To Pay A Ransom: Costs and Ethics of Paying Ransomware Demands (hosted by Institute for Security & Technology)
When Colonial Pipeline’s systems were hacked, the company decided to pay a ransom of $4.4 million in exchange for a decryption tool to restore their network. The Colonial Pipeline Company is one of many ransomware victims who have chosen to pay ransom demands; in 2020, per Chainalysis, targets of attacks paid an estimated $350 million, up 311% from the previous year.
While some argue that paying ransom only encourages further criminal activity and boosts the profit incentive, others contend that in the moment, payment may be the only way to avoid costly disruptions to business, the shutdown of essential services, or the release of sensitive information.
This event will explore the debate on payment of ransoms. Should paying ransoms be prohibited entirely? When faced with an attack, what should victims do? What considerations should victims of ransom attacks weigh when deciding whether or not to pay? And lastly, what should the private sector and government do in order to disrupt the “ransomware as a service” business model?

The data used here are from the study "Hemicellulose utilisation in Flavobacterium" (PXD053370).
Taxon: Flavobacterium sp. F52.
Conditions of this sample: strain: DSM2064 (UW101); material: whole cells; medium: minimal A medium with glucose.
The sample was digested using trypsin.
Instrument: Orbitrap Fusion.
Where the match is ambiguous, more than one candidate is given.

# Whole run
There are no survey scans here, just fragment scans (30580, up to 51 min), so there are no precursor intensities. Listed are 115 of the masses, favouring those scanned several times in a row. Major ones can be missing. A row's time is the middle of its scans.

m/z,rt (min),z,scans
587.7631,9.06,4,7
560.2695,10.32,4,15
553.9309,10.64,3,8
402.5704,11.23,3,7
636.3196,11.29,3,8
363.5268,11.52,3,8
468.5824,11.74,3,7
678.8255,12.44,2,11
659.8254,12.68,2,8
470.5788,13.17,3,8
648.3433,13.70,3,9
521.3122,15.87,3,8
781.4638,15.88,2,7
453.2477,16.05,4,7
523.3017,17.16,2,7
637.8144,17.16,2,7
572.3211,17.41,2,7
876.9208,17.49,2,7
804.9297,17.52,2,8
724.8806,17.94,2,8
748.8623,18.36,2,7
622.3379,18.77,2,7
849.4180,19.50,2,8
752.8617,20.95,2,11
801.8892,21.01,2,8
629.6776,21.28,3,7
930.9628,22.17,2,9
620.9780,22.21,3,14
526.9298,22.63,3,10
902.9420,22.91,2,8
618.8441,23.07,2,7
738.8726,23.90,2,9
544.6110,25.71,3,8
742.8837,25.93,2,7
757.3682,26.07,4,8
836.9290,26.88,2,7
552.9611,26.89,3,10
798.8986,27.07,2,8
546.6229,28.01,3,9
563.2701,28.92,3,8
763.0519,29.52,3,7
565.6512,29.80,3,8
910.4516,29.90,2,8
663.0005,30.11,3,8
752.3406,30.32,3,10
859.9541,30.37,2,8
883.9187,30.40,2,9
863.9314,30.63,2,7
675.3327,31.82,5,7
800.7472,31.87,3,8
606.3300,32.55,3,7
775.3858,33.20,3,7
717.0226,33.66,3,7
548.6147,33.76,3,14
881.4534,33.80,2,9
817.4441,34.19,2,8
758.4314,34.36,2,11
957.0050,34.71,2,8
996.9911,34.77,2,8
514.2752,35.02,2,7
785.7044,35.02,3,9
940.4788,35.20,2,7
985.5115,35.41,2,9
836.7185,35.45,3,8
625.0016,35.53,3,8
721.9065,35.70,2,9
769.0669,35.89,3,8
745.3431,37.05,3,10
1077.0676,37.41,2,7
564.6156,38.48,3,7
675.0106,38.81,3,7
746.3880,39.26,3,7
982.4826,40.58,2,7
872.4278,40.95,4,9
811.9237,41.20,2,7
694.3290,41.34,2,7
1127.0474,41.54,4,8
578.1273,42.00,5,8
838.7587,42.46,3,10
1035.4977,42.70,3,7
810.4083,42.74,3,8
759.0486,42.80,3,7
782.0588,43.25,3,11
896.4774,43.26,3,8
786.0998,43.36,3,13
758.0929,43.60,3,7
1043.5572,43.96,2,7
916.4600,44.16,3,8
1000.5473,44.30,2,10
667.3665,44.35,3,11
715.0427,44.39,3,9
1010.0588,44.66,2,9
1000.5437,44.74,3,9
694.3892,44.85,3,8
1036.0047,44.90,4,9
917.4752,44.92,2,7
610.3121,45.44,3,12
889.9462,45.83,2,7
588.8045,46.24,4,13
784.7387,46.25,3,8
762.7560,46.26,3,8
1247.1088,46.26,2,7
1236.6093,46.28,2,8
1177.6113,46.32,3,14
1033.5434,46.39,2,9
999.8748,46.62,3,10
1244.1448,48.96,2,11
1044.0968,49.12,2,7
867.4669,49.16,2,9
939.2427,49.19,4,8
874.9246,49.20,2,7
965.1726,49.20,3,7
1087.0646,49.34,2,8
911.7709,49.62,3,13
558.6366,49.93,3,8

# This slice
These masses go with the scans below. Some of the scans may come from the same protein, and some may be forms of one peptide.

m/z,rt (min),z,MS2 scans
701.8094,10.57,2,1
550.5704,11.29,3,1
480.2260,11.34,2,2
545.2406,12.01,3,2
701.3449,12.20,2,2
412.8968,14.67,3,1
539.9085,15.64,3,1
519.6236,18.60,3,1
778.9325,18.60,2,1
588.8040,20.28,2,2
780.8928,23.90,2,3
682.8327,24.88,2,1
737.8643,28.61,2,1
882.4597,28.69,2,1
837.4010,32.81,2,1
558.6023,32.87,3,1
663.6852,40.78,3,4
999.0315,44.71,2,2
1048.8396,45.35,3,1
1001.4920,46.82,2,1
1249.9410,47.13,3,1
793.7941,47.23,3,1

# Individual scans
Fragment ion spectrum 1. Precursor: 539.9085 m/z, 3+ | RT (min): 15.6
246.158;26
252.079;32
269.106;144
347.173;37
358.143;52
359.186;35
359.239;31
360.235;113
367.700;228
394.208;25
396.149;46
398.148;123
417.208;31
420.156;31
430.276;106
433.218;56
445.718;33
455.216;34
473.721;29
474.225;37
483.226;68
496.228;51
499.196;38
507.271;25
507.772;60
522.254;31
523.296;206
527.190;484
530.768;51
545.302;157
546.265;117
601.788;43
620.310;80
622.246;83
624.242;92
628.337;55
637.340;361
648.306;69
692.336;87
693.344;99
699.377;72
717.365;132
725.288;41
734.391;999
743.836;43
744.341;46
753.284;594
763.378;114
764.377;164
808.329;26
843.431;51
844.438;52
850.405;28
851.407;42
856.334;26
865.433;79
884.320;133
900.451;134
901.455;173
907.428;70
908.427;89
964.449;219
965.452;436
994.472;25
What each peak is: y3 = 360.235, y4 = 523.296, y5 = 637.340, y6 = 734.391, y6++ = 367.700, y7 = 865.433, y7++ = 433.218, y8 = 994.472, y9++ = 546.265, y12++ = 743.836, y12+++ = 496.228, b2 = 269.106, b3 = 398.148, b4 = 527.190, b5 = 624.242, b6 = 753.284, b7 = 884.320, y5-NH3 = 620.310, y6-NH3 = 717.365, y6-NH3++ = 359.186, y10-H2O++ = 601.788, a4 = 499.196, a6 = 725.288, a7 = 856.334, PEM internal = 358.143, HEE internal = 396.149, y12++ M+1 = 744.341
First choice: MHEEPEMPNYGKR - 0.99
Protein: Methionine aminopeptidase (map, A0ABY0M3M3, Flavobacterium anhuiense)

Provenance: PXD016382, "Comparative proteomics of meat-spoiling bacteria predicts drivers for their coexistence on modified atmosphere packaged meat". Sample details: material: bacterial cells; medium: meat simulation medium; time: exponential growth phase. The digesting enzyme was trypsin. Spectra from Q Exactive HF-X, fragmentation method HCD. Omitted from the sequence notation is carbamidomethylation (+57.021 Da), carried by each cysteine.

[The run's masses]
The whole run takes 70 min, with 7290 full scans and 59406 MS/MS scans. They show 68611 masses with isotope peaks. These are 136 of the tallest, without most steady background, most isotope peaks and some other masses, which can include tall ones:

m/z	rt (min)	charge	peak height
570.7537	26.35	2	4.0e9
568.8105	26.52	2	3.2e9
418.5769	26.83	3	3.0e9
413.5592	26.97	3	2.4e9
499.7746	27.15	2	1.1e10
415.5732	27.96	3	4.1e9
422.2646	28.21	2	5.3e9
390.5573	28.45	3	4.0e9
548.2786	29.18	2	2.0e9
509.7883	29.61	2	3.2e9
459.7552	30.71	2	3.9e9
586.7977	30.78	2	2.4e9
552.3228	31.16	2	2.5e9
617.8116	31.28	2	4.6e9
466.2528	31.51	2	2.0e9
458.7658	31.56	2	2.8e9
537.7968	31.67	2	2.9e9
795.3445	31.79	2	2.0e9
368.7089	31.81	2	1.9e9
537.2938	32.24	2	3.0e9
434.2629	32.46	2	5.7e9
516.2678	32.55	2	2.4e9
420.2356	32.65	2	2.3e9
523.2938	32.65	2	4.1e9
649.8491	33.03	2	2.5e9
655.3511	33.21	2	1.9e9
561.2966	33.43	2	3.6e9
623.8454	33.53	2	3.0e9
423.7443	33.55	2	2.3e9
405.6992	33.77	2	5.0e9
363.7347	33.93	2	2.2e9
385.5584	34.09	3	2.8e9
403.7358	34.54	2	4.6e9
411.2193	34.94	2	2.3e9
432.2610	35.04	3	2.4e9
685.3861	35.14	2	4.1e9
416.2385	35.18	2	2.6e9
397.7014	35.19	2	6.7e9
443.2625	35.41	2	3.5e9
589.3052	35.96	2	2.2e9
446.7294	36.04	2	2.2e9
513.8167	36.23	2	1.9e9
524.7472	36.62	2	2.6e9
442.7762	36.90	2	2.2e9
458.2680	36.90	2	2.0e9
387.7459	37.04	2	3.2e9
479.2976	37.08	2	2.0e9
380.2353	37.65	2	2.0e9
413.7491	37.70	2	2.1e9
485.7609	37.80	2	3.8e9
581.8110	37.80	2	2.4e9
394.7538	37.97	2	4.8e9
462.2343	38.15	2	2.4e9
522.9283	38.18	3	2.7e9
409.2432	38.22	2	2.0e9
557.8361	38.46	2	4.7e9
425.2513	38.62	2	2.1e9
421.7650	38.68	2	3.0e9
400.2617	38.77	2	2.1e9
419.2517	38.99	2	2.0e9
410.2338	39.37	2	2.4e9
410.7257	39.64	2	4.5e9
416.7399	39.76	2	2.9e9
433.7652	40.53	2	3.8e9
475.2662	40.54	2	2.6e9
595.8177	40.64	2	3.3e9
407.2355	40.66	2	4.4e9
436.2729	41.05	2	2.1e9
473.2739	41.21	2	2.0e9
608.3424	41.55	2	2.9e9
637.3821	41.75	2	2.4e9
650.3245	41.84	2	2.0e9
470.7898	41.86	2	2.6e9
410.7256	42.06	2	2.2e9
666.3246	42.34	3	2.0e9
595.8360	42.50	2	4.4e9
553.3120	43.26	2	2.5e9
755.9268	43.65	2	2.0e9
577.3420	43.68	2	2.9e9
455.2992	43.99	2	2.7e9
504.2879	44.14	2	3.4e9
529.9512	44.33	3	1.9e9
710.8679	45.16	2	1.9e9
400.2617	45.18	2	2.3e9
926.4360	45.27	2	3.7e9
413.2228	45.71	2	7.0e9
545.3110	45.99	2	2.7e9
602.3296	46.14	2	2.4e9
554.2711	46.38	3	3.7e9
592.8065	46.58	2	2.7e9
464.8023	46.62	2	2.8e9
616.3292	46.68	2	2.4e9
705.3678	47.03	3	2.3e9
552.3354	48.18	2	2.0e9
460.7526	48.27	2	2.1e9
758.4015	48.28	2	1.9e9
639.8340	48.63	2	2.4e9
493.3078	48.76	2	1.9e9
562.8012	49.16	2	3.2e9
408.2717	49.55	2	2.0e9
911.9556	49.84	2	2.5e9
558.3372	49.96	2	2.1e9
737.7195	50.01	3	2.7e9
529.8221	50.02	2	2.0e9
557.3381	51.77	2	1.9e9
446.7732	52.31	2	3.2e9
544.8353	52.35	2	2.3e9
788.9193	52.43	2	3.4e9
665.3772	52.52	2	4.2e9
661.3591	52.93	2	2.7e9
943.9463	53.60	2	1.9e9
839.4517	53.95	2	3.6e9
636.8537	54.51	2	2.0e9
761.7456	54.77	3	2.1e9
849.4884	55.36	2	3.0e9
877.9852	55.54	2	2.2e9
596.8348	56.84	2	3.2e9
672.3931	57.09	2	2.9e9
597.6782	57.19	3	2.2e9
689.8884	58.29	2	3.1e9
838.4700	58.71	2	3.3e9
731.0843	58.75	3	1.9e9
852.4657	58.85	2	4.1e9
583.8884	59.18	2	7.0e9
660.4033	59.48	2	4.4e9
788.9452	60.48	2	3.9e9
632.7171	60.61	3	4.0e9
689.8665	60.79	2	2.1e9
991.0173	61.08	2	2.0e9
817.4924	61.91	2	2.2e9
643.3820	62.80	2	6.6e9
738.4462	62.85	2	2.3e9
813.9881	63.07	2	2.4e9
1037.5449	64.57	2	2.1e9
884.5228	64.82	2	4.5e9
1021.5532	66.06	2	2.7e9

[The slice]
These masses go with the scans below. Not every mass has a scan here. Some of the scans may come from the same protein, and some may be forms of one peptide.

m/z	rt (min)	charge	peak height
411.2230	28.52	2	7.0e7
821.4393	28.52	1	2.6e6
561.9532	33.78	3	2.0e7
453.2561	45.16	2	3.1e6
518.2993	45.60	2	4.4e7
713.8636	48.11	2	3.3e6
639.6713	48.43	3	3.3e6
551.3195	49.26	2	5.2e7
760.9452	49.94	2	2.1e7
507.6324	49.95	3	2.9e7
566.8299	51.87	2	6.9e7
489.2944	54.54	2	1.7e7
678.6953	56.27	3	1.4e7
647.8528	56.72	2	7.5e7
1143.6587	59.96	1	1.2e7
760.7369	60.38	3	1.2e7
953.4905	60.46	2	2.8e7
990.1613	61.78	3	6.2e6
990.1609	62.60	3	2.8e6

Jen Ellis, Vice President of Community and Public Affairs, Rapid7
Ari Schwartz, Managing Director of Cybersecurity Services and Policy, Venable
Josephine Wolff, Associate Professor of Cybersecurity Policy, Fletcher School at Tufts University
Moderated by Michael Daniel, President & CEO, Cyber Threat Alliance